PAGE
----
What Happens When You Start Earning a Living Wage

Resorts WorldGothamist has really terrific profiles of five of the 1,400 workers at Resorts World Casino who saw their pay double from $10-$12/hour to $20 or more, plus benefits after their union struck a new contract deal for them. Here’s Jeannine Nixon, who works at the casino as a customer relations representative:

A lot has changed now with me being in Local 6. I’m able to see all the specialists and in particular have a major surgery that was long overdue. I was having trouble eating and drinking, and they diagnosed me with achalasia. They told me that they needed to repair my esophagus and after that I’d be able to eat and drink properly, but then I was told I needed esophagectomy. Now I have better coverage and a thoracic surgeon from Cornell—one of the best—they went in and looked and that’s what I’m facing now. But with the contract, I don’t have to go pay those high co-payments. I count it as a blessing that I receive the service that I am receiving now. And if I didn’t make what I make now, I probably wouldn’t be following up with my medical care.

I raise my son by myself. He’s five. Now I’m able to put him in different programs, when before there were no programs available to him. He starts private school in August. I’m grateful for the [wage] increase, it is really important. Now I can afford to pay my bills, I can afford to pay my rent. I don’t need to borrow or need additional resources to do that.

To be honest with you, at the end of the day, I have pride knowing that I can pay my own bills. It’d be nice to get some resources from my son’s father, but that was my decision to raise him. Now I’m able to pay my bills and know that I don’t have to look anywhere else. It’s an overwhelming feeling, and I still pinch myself and ask, “Is this really happening?” I get two paychecks a week. It’s like, you get a paycheck, and then you get another one! [Laughs]

The rest of the stories are also wonderful. Go on and read them.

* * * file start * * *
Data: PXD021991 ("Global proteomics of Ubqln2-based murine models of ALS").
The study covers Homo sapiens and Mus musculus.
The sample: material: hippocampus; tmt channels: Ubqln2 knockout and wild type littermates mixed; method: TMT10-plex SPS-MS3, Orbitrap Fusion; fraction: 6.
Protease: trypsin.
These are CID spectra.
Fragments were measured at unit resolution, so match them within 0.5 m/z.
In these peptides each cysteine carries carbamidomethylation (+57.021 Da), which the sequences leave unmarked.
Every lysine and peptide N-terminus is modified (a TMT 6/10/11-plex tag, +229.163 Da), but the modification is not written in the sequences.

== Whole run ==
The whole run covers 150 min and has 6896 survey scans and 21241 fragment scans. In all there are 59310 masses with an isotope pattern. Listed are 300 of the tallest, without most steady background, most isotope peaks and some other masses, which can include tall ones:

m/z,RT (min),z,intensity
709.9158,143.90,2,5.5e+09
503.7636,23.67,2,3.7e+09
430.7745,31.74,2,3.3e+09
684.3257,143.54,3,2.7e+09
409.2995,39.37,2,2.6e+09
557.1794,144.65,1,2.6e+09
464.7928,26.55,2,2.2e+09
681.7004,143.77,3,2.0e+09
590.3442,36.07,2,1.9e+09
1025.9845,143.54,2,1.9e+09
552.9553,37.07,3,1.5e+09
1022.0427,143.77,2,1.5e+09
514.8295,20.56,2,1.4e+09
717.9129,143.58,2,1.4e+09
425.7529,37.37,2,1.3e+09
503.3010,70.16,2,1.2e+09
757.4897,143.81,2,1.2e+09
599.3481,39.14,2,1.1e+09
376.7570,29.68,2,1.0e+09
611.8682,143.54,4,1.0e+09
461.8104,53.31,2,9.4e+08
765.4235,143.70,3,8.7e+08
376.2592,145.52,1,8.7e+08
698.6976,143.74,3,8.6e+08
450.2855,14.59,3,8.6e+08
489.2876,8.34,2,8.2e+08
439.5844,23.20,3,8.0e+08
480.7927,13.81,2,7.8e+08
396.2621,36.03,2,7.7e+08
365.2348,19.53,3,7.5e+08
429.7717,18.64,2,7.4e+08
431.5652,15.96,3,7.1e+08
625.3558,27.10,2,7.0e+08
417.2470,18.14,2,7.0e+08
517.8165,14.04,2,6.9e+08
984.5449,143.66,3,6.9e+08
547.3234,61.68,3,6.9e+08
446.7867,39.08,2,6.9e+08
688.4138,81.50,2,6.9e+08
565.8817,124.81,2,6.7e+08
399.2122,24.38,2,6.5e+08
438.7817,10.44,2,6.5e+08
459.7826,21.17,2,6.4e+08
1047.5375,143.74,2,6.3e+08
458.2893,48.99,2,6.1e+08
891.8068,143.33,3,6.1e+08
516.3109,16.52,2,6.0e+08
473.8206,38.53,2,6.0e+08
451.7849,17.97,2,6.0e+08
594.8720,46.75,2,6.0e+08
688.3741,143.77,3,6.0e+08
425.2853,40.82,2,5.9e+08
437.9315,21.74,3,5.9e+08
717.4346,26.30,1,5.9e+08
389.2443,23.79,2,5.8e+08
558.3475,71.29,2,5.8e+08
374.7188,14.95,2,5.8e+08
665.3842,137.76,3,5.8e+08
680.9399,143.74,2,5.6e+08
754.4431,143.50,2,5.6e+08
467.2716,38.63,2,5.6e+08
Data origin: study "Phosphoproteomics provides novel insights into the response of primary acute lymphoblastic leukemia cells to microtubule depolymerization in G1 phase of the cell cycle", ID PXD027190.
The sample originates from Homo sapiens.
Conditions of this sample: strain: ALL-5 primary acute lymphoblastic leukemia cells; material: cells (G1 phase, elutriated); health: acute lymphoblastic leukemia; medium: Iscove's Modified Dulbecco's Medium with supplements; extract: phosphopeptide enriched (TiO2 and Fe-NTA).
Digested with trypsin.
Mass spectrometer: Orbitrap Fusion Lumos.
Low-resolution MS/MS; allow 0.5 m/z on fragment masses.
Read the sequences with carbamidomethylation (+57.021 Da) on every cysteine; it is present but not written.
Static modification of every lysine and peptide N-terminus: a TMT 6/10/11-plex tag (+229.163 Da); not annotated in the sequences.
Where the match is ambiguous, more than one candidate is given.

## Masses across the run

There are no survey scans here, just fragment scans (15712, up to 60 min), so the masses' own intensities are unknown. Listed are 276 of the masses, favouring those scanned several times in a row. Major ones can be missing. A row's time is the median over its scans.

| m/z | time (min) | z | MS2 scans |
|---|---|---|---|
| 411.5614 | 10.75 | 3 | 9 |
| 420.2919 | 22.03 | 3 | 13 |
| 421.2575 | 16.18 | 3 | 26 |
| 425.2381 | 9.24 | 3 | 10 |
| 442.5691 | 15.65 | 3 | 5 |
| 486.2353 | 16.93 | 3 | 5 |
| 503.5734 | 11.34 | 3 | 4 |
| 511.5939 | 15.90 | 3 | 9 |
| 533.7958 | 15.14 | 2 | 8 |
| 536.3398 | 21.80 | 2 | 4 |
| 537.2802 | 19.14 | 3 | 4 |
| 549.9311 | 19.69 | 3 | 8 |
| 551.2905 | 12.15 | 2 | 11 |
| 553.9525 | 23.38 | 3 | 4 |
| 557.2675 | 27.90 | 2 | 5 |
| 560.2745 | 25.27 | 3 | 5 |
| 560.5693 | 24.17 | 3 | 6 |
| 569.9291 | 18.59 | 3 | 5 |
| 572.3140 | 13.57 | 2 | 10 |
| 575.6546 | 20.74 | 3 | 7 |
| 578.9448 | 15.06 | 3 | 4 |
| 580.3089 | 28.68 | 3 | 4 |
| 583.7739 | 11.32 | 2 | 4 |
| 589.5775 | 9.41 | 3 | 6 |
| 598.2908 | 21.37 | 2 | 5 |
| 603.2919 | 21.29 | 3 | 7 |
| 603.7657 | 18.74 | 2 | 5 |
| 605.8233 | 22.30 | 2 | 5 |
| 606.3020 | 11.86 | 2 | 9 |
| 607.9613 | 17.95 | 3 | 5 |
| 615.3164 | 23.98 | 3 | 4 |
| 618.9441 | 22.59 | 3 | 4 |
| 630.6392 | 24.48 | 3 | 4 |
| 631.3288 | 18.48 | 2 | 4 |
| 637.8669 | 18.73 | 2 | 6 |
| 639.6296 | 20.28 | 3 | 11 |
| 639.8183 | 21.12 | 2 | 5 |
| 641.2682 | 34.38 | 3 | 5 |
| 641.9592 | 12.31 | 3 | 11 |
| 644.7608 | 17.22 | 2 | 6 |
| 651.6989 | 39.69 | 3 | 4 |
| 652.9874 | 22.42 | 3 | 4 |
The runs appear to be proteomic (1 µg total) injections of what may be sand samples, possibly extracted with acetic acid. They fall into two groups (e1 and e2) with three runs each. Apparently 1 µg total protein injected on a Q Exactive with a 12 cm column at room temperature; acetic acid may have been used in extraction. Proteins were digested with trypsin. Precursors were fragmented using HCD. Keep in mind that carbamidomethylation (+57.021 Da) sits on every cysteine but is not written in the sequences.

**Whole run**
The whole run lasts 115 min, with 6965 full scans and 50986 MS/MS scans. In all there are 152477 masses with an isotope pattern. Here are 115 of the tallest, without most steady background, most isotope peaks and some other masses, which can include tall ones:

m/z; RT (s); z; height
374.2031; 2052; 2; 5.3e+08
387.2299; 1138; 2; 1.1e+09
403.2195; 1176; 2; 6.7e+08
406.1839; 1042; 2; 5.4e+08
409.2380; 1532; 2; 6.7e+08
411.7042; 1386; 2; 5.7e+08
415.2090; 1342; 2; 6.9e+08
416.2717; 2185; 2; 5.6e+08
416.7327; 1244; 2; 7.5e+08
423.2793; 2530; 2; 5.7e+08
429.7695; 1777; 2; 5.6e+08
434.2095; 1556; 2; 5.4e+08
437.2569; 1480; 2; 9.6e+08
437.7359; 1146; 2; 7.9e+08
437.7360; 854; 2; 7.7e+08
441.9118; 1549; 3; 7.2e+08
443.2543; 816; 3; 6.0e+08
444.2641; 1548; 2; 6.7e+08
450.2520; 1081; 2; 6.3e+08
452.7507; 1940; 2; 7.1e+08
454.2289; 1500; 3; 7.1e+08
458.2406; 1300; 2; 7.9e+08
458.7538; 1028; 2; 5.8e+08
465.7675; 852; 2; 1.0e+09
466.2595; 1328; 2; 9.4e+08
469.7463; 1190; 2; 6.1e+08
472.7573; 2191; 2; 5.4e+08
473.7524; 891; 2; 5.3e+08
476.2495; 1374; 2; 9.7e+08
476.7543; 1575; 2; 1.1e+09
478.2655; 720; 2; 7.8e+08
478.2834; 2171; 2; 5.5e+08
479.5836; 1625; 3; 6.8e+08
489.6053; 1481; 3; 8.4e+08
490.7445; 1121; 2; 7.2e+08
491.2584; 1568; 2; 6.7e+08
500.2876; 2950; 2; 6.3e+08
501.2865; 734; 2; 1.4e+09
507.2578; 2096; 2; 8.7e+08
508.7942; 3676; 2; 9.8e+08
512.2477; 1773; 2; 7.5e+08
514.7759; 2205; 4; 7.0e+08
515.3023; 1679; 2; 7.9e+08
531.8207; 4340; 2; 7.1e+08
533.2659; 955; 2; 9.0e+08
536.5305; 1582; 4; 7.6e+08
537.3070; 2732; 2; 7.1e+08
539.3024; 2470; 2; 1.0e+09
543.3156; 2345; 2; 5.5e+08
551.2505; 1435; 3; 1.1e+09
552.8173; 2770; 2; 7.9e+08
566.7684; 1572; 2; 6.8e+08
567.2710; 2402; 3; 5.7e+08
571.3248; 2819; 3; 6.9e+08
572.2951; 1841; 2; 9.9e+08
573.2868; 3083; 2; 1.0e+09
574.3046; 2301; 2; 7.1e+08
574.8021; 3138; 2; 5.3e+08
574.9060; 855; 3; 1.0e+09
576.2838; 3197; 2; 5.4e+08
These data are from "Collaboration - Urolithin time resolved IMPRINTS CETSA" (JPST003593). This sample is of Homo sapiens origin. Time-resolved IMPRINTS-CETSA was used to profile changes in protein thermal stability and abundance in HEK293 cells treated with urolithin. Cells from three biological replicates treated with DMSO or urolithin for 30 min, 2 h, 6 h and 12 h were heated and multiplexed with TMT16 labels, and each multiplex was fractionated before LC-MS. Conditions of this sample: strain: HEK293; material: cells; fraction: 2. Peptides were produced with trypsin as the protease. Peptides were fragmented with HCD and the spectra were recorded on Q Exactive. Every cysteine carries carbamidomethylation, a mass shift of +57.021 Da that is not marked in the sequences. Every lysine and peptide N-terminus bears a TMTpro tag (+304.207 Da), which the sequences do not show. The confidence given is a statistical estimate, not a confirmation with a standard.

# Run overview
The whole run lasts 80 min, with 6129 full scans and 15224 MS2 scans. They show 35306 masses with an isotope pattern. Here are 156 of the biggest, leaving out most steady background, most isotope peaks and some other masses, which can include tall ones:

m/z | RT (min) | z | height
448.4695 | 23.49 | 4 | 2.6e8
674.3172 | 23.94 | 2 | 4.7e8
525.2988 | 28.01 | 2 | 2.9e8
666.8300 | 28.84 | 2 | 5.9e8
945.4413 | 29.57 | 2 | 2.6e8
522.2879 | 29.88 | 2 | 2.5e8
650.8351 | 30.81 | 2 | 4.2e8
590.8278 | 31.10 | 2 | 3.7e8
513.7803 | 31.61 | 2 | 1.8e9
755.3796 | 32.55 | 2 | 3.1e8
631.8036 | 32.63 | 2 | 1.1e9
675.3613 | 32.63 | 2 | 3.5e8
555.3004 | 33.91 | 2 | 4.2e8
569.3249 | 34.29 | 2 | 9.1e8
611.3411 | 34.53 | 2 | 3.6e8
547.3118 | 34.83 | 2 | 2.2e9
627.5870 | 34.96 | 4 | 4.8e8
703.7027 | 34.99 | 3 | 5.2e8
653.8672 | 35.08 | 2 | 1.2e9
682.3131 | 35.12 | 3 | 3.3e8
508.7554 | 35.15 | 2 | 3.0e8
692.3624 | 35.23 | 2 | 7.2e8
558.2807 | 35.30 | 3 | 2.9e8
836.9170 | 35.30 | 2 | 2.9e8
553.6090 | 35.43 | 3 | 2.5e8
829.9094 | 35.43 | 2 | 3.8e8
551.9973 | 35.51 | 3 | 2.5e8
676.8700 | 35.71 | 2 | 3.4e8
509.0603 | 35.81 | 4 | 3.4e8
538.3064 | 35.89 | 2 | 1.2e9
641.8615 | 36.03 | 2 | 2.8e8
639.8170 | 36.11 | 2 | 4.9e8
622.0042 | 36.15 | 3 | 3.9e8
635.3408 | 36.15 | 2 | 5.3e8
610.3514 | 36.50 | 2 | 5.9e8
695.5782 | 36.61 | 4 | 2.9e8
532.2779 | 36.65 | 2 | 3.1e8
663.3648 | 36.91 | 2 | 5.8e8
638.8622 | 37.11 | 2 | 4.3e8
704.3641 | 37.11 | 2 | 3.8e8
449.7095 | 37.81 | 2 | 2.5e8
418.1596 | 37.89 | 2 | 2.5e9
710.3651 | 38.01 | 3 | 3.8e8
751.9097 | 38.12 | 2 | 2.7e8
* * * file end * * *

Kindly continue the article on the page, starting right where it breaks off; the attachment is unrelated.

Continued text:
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8 Comments / Post A Comment

I am absolutely convinced that money fixes poverty.

s. dekker (#3,301)

@i’llnamemypuppyavonbarks Who’d have thought, right?

chic noir (#713)

Amen!

chic noir (#713)

*the ghost of jquick enters chic noir’s body*

They should have studied STEM!

PicNic (#3,760)

the stories these people are telling reminds me so much of my childhood. I was raised by a single mom who was always paid less than a living wage and it was always a question – do we buy toilet paper or bread? Do we pay our electric bill or our rent?

Between this and the story about how poverty is mentally exhausting and wears people out, I’m overwhelmed. I’m so grateful these things are being talked about and so sad resources aren’t more widely available for everyone that needs them.

I’m very lucky in that I do currently earn a living wage, and have the healthcare I need, and can afford to pay my rent and buy groceries with just some thoughtful budgeting. But I’m probably never going to forget that kid that had to rush to get her homework done before it was dark because the lights were out again. or snuggle up to her mom in the same bed because there was no heat, and it was February in NH.

Stina (#686)

@PicNic *hugs PicNic*

Full disclosure: I used to be the Grievance Officer for Local 6 and I still translate their weekly newspaper once in a while when the regular Spanish translator isn’t available, so take what I’m about to say with a grain of salt.

This story is a great example of the fact that labor unions can make a huge and positive impact on workers’ lives.

cjm (#3,397)

I would love to see a follow up in a year, and 2 years. Will “lifestyle inflation” get them? I’m sure they will almost all still be better off. However, they might be back to month-to-month in the better of situation. Do most of them have the right skills to manage their lives and money solves the problems (which seems to be how we mostly feel on this site)?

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